I'm pretty new to electronics. I've however recently used mechanical and solid state relays successfully. Now, I am just started trying to use latching relays. I am currently trying to create a set up whereby my raspberry pi would trigger the latching relay to both set and reset positions, thereby switching the main circuit on and off. However, I am encountering some problems as the relay does not seem to latch when the appropriate current is applied to set and reset coils. The schematic of my relay is:

latching relay schematic

The datasheet can be found here: http://docs-asia.electrocomponents.com/webdocs/1398/0900766b8139805d.pdf

Pins 1 and 6 will be connected to GPIO pins of my raspberry pi, while the main circuit that will be switched on and off will be connected across pin 10 and 3. Since I read that the operate voltage of a latching relay is 3.75V (based on nominal voltage of 5V), I used an adjustable voltage regulator to convert my 9V power supply to around 3.75V. I applied this 3.75V voltage to pins 1 and 6, one at a time, and the GND of pins 12 and 7 to the emitter pin of my transistor which drains to my raspberry pi GND. I also applied 9V across pins 10 and 3, where pin 3 leads to GND of the circuit. When I ran my looping raspberry pi script to cease the voltage across pins 12 and 1, I verified with my multimeter that the voltage dropped to zero from around 3.75V before rising back up again after a few seconds. I expected that current will pass from pin 10 to pin 3. However, the latching relay did not work and I confirmed with my multimeter that no current passed from pin 10 to 3 when set voltage is applied, and I did not hear any expected clicking noise during operation. I then activated the reset coil instead and find that there is still no current passing from pin 10 to 3, or any latching sounds produced. Could any advise me on this issue?

I've also drew a schematic as well. The schematic for the relay is not the exact one I used, since there are limited options on the circuit lab sketch, but this diagram should otherwise be about the same as my current set up with one GPIO pin used.


simulate this circuit – Schematic created using CircuitLab

  • \$\begingroup\$ Why should current pass from pin 10 to pin 3? They're separate contacts on the relay. 3,4 and 5 are one contact and 10, 9 and 8 are the other. \$\endgroup\$
    – Finbarr
    Commented Jan 12, 2018 at 9:44
  • \$\begingroup\$ Thanks. Measured between 4,5 and 9,8. Relay's working now. \$\endgroup\$
    – Craver2000
    Commented Jan 12, 2018 at 11:52

1 Answer 1


Just to be sure we're on the same page, relay coils are between pins 1-12 and 6-7, not between 3-10. Also note that Q2 has some voltage drop even when turned on, so if you set the PSU to the latching voltage, the relay will see a smaller voltage and may not activate. Set the PSU to "rated" voltage, i.e. 5V. You could even leave it at 9V, since the relay is guaranteed to withstand up to 10.9V, though that's getting pretty close to the limit which is OK for a prototype but not advised for long-term usage.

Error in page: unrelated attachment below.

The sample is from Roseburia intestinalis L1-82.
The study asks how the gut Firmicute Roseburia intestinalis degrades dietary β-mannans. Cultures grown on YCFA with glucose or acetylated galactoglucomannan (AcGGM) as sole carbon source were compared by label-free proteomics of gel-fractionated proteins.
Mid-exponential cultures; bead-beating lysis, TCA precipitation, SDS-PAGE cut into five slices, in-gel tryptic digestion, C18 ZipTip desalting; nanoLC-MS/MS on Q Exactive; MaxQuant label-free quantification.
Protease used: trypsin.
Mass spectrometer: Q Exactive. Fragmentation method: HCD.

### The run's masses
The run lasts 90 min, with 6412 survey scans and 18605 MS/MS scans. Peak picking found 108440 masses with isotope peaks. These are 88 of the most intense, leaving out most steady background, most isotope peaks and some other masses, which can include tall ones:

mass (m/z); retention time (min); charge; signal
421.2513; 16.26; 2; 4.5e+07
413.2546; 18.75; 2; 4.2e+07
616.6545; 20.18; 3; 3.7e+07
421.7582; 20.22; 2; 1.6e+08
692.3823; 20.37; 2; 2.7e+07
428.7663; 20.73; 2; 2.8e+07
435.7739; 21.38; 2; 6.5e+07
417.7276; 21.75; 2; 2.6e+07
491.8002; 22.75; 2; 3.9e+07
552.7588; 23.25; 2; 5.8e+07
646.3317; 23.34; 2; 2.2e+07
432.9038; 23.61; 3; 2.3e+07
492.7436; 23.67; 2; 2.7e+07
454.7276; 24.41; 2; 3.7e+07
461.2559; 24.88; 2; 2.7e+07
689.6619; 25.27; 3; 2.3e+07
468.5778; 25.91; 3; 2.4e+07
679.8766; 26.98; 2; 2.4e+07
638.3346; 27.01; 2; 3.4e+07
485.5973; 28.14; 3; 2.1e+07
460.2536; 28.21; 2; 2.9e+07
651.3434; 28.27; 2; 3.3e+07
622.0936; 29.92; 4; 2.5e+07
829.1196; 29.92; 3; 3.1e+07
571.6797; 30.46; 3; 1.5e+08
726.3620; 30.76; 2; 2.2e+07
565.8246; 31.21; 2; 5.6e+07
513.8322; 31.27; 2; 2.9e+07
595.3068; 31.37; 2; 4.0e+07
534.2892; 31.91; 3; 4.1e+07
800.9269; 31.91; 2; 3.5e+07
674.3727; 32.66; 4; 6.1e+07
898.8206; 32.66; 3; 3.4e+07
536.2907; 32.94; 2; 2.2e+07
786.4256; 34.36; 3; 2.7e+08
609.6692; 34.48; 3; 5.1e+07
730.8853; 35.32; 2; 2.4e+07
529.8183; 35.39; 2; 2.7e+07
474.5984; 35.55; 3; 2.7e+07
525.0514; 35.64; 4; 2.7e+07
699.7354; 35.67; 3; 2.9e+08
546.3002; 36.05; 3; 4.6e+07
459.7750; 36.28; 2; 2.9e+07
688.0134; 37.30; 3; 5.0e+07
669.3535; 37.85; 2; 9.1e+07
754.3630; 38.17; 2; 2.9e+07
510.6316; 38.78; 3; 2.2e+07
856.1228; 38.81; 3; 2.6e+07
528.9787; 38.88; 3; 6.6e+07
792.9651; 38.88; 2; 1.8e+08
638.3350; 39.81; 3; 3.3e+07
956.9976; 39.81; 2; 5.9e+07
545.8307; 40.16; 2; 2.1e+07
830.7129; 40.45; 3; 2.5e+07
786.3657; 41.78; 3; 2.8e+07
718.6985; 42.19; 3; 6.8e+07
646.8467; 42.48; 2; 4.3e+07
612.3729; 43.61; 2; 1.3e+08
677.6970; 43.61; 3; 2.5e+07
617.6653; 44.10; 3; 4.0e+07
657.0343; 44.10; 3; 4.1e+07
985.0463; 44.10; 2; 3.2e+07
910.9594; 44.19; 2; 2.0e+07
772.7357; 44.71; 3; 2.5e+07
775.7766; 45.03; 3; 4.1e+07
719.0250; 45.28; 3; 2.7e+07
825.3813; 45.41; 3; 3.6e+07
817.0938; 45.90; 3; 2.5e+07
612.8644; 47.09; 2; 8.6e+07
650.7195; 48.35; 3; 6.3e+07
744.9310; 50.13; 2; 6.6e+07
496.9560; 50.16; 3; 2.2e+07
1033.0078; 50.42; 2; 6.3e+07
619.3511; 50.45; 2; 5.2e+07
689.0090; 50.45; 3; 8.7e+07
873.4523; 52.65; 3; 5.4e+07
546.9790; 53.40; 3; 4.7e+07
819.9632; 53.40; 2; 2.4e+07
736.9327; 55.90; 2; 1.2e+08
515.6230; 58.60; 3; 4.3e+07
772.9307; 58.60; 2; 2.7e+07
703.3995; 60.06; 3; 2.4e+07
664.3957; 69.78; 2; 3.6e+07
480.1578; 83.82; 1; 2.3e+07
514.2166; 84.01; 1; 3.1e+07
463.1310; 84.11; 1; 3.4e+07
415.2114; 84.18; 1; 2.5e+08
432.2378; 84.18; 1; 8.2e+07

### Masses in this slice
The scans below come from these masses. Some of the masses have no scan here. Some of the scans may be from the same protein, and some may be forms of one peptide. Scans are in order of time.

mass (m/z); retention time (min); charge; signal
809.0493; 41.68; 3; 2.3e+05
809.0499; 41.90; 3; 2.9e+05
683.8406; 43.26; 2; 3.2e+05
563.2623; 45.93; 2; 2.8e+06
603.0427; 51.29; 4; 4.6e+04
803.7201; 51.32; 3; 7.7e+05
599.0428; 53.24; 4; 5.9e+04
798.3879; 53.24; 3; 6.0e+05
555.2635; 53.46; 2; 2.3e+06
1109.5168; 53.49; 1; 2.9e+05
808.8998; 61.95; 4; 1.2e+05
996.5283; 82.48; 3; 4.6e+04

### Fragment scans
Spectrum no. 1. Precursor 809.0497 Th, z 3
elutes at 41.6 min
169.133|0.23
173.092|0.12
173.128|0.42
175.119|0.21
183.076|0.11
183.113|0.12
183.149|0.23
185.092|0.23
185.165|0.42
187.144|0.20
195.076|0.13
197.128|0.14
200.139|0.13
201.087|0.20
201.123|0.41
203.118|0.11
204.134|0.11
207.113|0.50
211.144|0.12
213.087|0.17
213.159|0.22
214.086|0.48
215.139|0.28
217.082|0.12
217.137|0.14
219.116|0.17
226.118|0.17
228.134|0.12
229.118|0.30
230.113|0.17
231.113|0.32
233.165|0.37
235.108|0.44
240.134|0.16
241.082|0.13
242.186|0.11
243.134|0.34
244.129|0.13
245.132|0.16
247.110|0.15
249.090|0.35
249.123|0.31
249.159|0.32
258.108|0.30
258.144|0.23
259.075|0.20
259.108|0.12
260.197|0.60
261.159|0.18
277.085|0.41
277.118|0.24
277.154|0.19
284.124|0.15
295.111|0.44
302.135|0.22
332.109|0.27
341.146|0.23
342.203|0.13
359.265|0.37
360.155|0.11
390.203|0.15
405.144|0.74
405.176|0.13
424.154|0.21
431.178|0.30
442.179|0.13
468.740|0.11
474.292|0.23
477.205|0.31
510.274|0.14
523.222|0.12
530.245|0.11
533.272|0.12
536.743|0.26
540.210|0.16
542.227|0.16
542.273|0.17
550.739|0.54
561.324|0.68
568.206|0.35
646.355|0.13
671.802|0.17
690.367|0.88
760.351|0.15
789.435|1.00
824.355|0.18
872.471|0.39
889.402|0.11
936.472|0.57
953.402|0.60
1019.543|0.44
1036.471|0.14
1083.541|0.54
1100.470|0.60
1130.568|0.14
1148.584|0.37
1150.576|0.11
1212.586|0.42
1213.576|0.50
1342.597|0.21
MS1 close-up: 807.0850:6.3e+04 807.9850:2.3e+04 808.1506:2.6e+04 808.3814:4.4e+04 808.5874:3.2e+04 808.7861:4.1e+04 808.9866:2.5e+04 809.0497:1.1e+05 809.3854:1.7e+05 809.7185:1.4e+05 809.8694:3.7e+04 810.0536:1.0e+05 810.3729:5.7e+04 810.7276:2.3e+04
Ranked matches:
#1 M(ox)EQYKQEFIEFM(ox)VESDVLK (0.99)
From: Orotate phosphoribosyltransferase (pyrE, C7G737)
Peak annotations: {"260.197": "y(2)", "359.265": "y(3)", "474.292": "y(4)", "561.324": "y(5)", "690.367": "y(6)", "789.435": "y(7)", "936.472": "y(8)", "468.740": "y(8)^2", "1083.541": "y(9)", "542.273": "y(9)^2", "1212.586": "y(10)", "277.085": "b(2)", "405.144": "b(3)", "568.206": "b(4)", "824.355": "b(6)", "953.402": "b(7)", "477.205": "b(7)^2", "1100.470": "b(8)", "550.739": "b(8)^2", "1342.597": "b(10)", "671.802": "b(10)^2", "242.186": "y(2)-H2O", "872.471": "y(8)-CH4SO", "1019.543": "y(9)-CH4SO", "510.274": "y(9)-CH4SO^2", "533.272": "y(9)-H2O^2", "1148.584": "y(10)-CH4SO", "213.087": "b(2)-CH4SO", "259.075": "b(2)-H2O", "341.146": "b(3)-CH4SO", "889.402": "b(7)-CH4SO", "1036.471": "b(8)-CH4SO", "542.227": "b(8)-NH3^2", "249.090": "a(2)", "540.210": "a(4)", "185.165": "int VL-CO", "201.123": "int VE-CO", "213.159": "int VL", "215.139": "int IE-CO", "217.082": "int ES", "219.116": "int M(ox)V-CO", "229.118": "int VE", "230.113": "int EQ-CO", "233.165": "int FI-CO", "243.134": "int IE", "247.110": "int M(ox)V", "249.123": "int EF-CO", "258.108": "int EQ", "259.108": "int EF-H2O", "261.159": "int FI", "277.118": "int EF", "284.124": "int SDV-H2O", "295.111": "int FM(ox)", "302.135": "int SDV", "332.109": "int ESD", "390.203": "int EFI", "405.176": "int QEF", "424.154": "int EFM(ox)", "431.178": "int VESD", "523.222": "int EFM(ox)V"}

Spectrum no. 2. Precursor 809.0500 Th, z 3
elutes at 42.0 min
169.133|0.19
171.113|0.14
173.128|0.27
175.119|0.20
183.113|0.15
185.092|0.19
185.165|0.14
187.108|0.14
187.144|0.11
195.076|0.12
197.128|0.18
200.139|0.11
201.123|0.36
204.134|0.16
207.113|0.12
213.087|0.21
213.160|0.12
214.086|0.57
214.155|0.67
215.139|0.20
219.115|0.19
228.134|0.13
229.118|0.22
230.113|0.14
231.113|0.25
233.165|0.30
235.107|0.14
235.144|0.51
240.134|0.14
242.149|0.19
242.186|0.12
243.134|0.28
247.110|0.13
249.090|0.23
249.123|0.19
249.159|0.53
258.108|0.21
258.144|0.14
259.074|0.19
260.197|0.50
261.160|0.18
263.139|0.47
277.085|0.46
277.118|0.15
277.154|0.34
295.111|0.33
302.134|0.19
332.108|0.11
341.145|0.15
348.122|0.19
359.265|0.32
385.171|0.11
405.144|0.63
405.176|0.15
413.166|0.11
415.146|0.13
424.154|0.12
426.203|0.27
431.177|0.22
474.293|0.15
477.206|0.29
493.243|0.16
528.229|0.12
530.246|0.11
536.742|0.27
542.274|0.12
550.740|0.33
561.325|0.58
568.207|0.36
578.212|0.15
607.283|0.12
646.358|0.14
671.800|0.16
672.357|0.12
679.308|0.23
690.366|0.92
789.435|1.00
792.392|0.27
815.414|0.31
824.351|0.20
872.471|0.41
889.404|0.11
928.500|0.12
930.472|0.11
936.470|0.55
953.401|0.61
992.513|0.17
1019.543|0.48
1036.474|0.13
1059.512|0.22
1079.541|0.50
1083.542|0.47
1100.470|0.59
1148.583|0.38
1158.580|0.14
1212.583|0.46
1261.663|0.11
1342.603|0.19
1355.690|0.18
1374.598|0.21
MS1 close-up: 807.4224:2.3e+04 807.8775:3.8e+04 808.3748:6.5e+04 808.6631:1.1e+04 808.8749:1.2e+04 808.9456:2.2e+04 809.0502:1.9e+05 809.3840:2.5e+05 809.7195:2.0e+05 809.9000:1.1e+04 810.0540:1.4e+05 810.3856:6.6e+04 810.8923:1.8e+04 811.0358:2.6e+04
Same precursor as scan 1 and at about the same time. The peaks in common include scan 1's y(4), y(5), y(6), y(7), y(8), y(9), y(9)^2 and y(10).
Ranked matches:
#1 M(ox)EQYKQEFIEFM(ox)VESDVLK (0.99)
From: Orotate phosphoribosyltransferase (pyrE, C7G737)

• \$\begingroup\$ Took your advice and used the 5V power supply rather than the aforementioned converted voltage. Relay appears to be working now. I also wanted to ask whether if you think I should get a 9V rated latching relay? The reason is because in my circuit set up, the 9V PSU will be available for feeding into the coil of a 9V relay if I get one, however I need to use and implement a 5V voltage regulator in my circuit if I stick to the 5V relay, and thus potentially creating inefficiencies in my circuit (from voltage conversion). What would you recommend? \$\endgroup\$
    – Craver2000
    Commented Jan 12, 2018 at 11:57
  • \$\begingroup\$ @Craver2000 If you have 9V, then using a 9V relay and saving yourself the trouble with a voltage regulator indeed sounds logical. \$\endgroup\$ Commented Jan 12, 2018 at 12:07
  • \$\begingroup\$ If you want to use the 9V supply I'd use the 9V version of the relay. It operates at 6.75V and will take up to 19.6V so you have plenty of margin either way. \$\endgroup\$
    – Finbarr
    Commented Jan 12, 2018 at 12:07
  • \$\begingroup\$ If the datasheet for a 9V latching relay only states max switching current and voltage for AC, can these still be used to switch DC currents as well? \$\endgroup\$
    – Craver2000
    Commented Jan 12, 2018 at 12:35
  • \$\begingroup\$ @Craver2000 Your datasheet seems to provide both AC & DC ratings: 110VDC / 0.3A - 33W 30VDC / 2.0A - 60W 120VAC / 0.5A - 60VA 240VAC / 0.25A - 60VA \$\endgroup\$ Commented Jan 12, 2018 at 12:56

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